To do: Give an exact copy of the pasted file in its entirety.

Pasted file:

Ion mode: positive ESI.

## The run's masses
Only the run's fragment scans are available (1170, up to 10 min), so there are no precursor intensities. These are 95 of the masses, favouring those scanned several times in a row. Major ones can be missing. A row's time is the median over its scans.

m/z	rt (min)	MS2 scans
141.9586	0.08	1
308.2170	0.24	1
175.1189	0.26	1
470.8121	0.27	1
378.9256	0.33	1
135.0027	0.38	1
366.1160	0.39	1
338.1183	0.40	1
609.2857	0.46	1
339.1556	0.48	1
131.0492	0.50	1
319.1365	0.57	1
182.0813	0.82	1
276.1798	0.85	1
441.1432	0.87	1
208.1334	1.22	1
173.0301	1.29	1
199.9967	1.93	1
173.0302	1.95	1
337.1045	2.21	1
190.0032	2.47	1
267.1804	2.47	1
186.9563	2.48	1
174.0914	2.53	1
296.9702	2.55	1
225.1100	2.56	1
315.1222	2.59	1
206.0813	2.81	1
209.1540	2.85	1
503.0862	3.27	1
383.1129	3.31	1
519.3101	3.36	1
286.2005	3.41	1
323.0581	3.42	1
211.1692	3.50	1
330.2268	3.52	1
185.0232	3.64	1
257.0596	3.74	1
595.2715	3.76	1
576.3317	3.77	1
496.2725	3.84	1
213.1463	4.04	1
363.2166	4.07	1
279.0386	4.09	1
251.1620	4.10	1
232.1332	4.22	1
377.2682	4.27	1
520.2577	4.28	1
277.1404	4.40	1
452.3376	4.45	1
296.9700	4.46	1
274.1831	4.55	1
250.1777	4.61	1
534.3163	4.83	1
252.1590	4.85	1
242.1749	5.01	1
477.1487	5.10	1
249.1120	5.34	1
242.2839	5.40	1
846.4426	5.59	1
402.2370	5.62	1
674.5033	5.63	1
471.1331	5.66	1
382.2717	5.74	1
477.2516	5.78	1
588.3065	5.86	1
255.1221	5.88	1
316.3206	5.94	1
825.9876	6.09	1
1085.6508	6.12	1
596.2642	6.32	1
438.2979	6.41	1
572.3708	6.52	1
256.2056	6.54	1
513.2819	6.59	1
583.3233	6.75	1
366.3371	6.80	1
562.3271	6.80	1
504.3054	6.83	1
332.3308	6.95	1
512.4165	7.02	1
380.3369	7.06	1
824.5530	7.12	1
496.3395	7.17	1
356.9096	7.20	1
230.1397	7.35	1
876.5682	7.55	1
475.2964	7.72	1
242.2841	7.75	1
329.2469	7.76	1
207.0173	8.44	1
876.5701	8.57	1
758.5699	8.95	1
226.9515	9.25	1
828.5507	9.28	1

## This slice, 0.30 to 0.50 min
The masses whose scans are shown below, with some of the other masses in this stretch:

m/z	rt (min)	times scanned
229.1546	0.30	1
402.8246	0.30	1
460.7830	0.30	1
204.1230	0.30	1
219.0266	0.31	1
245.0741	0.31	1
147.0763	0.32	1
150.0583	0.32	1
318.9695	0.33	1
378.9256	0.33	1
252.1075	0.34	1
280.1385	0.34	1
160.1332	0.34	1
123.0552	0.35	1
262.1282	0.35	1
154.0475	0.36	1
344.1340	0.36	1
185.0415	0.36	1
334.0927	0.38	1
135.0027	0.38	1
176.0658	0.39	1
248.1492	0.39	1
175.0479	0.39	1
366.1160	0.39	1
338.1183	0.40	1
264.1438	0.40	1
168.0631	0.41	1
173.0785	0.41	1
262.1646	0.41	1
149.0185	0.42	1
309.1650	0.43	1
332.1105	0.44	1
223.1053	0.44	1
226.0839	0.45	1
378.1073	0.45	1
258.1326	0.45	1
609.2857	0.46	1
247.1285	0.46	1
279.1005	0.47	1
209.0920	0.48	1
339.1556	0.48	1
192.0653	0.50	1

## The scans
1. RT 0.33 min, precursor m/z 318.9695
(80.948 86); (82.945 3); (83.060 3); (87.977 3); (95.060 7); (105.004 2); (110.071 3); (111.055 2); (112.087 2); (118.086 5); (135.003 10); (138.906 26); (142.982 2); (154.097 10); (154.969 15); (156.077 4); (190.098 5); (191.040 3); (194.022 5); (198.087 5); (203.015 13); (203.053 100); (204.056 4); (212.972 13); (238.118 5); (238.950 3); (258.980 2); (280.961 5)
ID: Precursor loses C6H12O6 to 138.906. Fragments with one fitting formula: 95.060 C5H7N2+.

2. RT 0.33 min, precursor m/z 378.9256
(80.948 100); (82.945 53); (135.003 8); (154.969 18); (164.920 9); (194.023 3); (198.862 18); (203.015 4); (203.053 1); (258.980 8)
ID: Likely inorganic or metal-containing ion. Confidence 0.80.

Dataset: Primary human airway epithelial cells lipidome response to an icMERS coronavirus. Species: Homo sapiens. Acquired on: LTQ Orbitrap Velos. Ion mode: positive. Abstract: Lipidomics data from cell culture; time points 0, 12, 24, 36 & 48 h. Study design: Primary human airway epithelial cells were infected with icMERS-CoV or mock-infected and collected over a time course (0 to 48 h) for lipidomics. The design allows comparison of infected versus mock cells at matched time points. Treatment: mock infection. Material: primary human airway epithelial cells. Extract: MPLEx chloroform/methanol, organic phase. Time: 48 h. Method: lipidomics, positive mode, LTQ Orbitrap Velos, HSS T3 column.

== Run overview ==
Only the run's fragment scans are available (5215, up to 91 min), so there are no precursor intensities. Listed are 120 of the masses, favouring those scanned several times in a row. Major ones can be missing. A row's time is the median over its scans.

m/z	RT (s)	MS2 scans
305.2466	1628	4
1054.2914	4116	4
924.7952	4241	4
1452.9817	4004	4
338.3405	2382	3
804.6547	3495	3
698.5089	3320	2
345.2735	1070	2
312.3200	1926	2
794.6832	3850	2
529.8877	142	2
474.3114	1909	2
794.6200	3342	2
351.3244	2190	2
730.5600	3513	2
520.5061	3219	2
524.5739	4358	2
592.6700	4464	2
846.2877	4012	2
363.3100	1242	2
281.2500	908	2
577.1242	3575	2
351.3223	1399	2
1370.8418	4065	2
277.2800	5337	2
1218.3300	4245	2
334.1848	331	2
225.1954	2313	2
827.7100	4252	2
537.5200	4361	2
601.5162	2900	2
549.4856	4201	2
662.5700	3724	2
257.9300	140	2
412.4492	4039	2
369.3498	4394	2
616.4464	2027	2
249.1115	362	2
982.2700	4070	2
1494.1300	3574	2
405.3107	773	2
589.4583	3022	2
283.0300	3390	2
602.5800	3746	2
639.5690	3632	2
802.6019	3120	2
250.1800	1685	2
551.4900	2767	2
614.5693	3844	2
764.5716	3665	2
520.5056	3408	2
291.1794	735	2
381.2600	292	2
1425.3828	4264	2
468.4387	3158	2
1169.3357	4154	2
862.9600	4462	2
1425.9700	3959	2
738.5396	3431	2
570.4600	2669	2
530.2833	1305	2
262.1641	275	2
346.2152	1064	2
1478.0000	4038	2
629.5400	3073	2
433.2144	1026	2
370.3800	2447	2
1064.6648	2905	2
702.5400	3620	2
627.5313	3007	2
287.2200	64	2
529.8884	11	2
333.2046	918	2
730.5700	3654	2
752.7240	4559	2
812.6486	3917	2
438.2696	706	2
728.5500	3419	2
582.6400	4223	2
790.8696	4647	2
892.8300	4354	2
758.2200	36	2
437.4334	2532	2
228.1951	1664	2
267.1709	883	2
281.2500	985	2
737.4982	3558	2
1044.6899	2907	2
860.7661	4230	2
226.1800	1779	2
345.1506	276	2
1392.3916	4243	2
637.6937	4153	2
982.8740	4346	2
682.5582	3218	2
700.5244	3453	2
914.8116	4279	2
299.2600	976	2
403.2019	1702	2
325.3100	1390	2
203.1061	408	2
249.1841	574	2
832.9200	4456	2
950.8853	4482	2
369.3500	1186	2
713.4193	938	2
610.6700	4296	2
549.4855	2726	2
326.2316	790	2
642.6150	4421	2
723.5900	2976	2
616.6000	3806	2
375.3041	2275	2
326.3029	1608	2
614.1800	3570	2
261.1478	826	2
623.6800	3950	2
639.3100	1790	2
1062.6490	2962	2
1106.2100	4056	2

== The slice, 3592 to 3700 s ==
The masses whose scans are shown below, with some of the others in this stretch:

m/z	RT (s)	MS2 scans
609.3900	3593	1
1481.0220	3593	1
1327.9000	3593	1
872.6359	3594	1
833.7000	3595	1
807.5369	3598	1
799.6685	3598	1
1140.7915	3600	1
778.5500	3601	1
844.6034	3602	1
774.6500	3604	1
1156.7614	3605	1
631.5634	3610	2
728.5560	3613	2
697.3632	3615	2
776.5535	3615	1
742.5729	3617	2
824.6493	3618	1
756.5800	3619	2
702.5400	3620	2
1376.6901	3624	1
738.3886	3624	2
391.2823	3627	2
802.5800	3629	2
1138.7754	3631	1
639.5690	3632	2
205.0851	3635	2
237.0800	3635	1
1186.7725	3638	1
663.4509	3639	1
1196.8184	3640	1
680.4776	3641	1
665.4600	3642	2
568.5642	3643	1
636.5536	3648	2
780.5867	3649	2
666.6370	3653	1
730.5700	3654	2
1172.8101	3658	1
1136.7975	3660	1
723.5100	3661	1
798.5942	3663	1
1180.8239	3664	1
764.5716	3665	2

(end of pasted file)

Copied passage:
Ion mode: positive ESI.

## The run's masses
Only the run's fragment scans are available (1170, up to 10 min), so there are no precursor intensities. These are 95 of the masses, favouring those scanned several times in a row. Major ones can be missing. A row's time is the median over its scans.

m/z	rt (min)	MS2 scans
141.9586	0.08	1
308.2170	0.24	1
175.1189	0.26	1
470.8121	0.27	1
378.9256	0.33	1
135.0027	0.38	1
366.1160	0.39	1
338.1183	0.40	1
609.2857	0.46	1
339.1556	0.48	1
131.0492	0.50	1
319.1365	0.57	1
182.0813	0.82	1
276.1798	0.85	1
441.1432	0.87	1
208.1334	1.22	1
173.0301	1.29	1
199.9967	1.93	1
173.0302	1.95	1
337.1045	2.21	1
190.0032	2.47	1
267.1804	2.47	1
186.9563	2.48	1
174.0914	2.53	1
296.9702	2.55	1
225.1100	2.56	1
315.1222	2.59	1
206.0813	2.81	1
209.1540	2.85	1
503.0862	3.27	1
383.1129	3.31	1
519.3101	3.36	1
286.2005	3.41	1
323.0581	3.42	1
211.1692	3.50	1
330.2268	3.52	1
185.0232	3.64	1
257.0596	3.74	1
595.2715	3.76	1
576.3317	3.77	1
496.2725	3.84	1
213.1463	4.04	1
363.2166	4.07	1
279.0386	4.09	1
251.1620	4.10	1
232.1332	4.22	1
377.2682	4.27	1
520.2577	4.28	1
277.1404	4.40	1
452.3376	4.45	1
296.9700	4.46	1
274.1831	4.55	1
250.1777	4.61	1
534.3163	4.83	1
252.1590	4.85	1
242.1749	5.01	1
477.1487	5.10	1
249.1120	5.34	1
242.2839	5.40	1
846.4426	5.59	1
402.2370	5.62	1
674.5033	5.63	1
471.1331	5.66	1
382.2717	5.74	1
477.2516	5.78	1
588.3065	5.86	1
255.1221	5.88	1
316.3206	5.94	1
825.9876	6.09	1
1085.6508	6.12	1
596.2642	6.32	1
438.2979	6.41	1
572.3708	6.52	1
256.2056	6.54	1
513.2819	6.59	1
583.3233	6.75	1
366.3371	6.80	1
562.3271	6.80	1
504.3054	6.83	1
332.3308	6.95	1
512.4165	7.02	1
380.3369	7.06	1
824.5530	7.12	1
496.3395	7.17	1
356.9096	7.20	1
230.1397	7.35	1
876.5682	7.55	1
475.2964	7.72	1
242.2841	7.75	1
329.2469	7.76	1
207.0173	8.44	1
876.5701	8.57	1
758.5699	8.95	1
226.9515	9.25	1
828.5507	9.28	1

## This slice, 0.30 to 0.50 min
The masses whose scans are shown below, with some of the other masses in this stretch:

m/z	rt (min)	times scanned
229.1546	0.30	1
402.8246	0.30	1
460.7830	0.30	1
204.1230	0.30	1
219.0266	0.31	1
245.0741	0.31	1
147.0763	0.32	1
150.0583	0.32	1
318.9695	0.33	1
378.9256	0.33	1
252.1075	0.34	1
280.1385	0.34	1
160.1332	0.34	1
123.0552	0.35	1
262.1282	0.35	1
154.0475	0.36	1
344.1340	0.36	1
185.0415	0.36	1
334.0927	0.38	1
135.0027	0.38	1
176.0658	0.39	1
248.1492	0.39	1
175.0479	0.39	1
366.1160	0.39	1
338.1183	0.40	1
264.1438	0.40	1
168.0631	0.41	1
173.0785	0.41	1
262.1646	0.41	1
149.0185	0.42	1
309.1650	0.43	1
332.1105	0.44	1
223.1053	0.44	1
226.0839	0.45	1
378.1073	0.45	1
258.1326	0.45	1
609.2857	0.46	1
247.1285	0.46	1
279.1005	0.47	1
209.0920	0.48	1
339.1556	0.48	1
192.0653	0.50	1

## The scans
1. RT 0.33 min, precursor m/z 318.9695
(80.948 86); (82.945 3); (83.060 3); (87.977 3); (95.060 7); (105.004 2); (110.071 3); (111.055 2); (112.087 2); (118.086 5); (135.003 10); (138.906 26); (142.982 2); (154.097 10); (154.969 15); (156.077 4); (190.098 5); (191.040 3); (194.022 5); (198.087 5); (203.015 13); (203.053 100); (204.056 4); (212.972 13); (238.118 5); (238.950 3); (258.980 2); (280.961 5)
ID: Precursor loses C6H12O6 to 138.906. Fragments with one fitting formula: 95.060 C5H7N2+.

2. RT 0.33 min, precursor m/z 378.9256
(80.948 100); (82.945 53); (135.003 8); (154.969 18); (164.920 9); (194.023 3); (198.862 18); (203.015 4); (203.053 1); (258.980 8)
ID: Likely inorganic or metal-containing ion. Confidence 0.80.

Dataset: Primary human airway epithelial cells lipidome response to an icMERS coronavirus. Species: Homo sapiens. Acquired on: LTQ Orbitrap Velos. Ion mode: positive. Abstract: Lipidomics data from cell culture; time points 0, 12, 24, 36 & 48 h. Study design: Primary human airway epithelial cells were infected with icMERS-CoV or mock-infected and collected over a time course (0 to 48 h) for lipidomics. The design allows comparison of infected versus mock cells at matched time points. Treatment: mock infection. Material: primary human airway epithelial cells. Extract: MPLEx chloroform/methanol, organic phase. Time: 48 h. Method: lipidomics, positive mode, LTQ Orbitrap Velos, HSS T3 column.

== Run overview ==
Only the run's fragment scans are available (5215, up to 91 min), so there are no precursor intensities. Listed are 120 of the masses, favouring those scanned several times in a row. Major ones can be missing. A row's time is the median over its scans.

m/z	RT (s)	MS2 scans
305.2466	1628	4
1054.2914	4116	4
924.7952	4241	4
1452.9817	4004	4
338.3405	2382	3
804.6547	3495	3
698.5089	3320	2
345.2735	1070	2
312.3200	1926	2
794.6832	3850	2
529.8877	142	2
474.3114	1909	2
794.6200	3342	2
351.3244	2190	2
730.5600	3513	2
520.5061	3219	2
524.5739	4358	2
592.6700	4464	2
846.2877	4012	2
363.3100	1242	2
281.2500	908	2
577.1242	3575	2
351.3223	1399	2
1370.8418	4065	2
277.2800	5337	2
1218.3300	4245	2
334.1848	331	2
225.1954	2313	2
827.7100	4252	2
537.5200	4361	2
601.5162	2900	2
549.4856	4201	2
662.5700	3724	2
257.9300	140	2
412.4492	4039	2
369.3498	4394	2
616.4464	2027	2
249.1115	362	2
982.2700	4070	2
1494.1300	3574	2
405.3107	773	2
589.4583	3022	2
283.0300	3390	2
602.5800	3746	2
639.5690	3632	2
802.6019	3120	2
250.1800	1685	2
551.4900	2767	2
614.5693	3844	2
764.5716	3665	2
520.5056	3408	2
291.1794	735	2
381.2600	292	2
1425.3828	4264	2
468.4387	3158	2
1169.3357	4154	2
862.9600	4462	2
1425.9700	3959	2
738.5396	3431	2
570.4600	2669	2
530.2833	1305	2
262.1641	275	2
346.2152	1064	2
1478.0000	4038	2
629.5400	3073	2
433.2144	1026	2
370.3800	2447	2
1064.6648	2905	2
702.5400	3620	2
627.5313	3007	2
287.2200	64	2
529.8884	11	2
333.2046	918	2
730.5700	3654	2
752.7240	4559	2
812.6486	3917	2
438.2696	706	2
728.5500	3419	2
582.6400	4223	2
790.8696	4647	2
892.8300	4354	2
758.2200	36	2
437.4334	2532	2
228.1951	1664	2
267.1709	883	2
281.2500	985	2
737.4982	3558	2
1044.6899	2907	2
860.7661	4230	2
226.1800	1779	2
345.1506	276	2
1392.3916	4243	2
637.6937	4153	2
982.8740	4346	2
682.5582	3218	2
700.5244	3453	2
914.8116	4279	2
299.2600	976	2
403.2019	1702	2
325.3100	1390	2
203.1061	408	2
249.1841	574	2
832.9200	4456	2
950.8853	4482	2
369.3500	1186	2
713.4193	938	2
610.6700	4296	2
549.4855	2726	2
326.2316	790	2
642.6150	4421	2
723.5900	2976	2
616.6000	3806	2
375.3041	2275	2
326.3029	1608	2
614.1800	3570	2
261.1478	826	2
623.6800	3950	2
639.3100	1790	2
1062.6490	2962	2
1106.2100	4056	2

== The slice, 3592 to 3700 s ==
The masses whose scans are shown below, with some of the others in this stretch:

m/z	RT (s)	MS2 scans
609.3900	3593	1
1481.0220	3593	1
1327.9000	3593	1
872.6359	3594	1
833.7000	3595	1
807.5369	3598	1
799.6685	3598	1
1140.7915	3600	1
778.5500	3601	1
844.6034	3602	1
774.6500	3604	1
1156.7614	3605	1
631.5634	3610	2
728.5560	3613	2
697.3632	3615	2
776.5535	3615	1
742.5729	3617	2
824.6493	3618	1
756.5800	3619	2
702.5400	3620	2
1376.6901	3624	1
738.3886	3624	2
391.2823	3627	2
802.5800	3629	2
1138.7754	3631	1
639.5690	3632	2
205.0851	3635	2
237.0800	3635	1
1186.7725	3638	1
663.4509	3639	1
1196.8184	3640	1
680.4776	3641	1
665.4600	3642	2
568.5642	3643	1
636.5536	3648	2
780.5867	3649	2
666.6370	3653	1
730.5700	3654	2
1172.8101	3658	1
1136.7975	3660	1
723.5100	3661	1
798.5942	3663	1
1180.8239	3664	1
764.5716	3665	2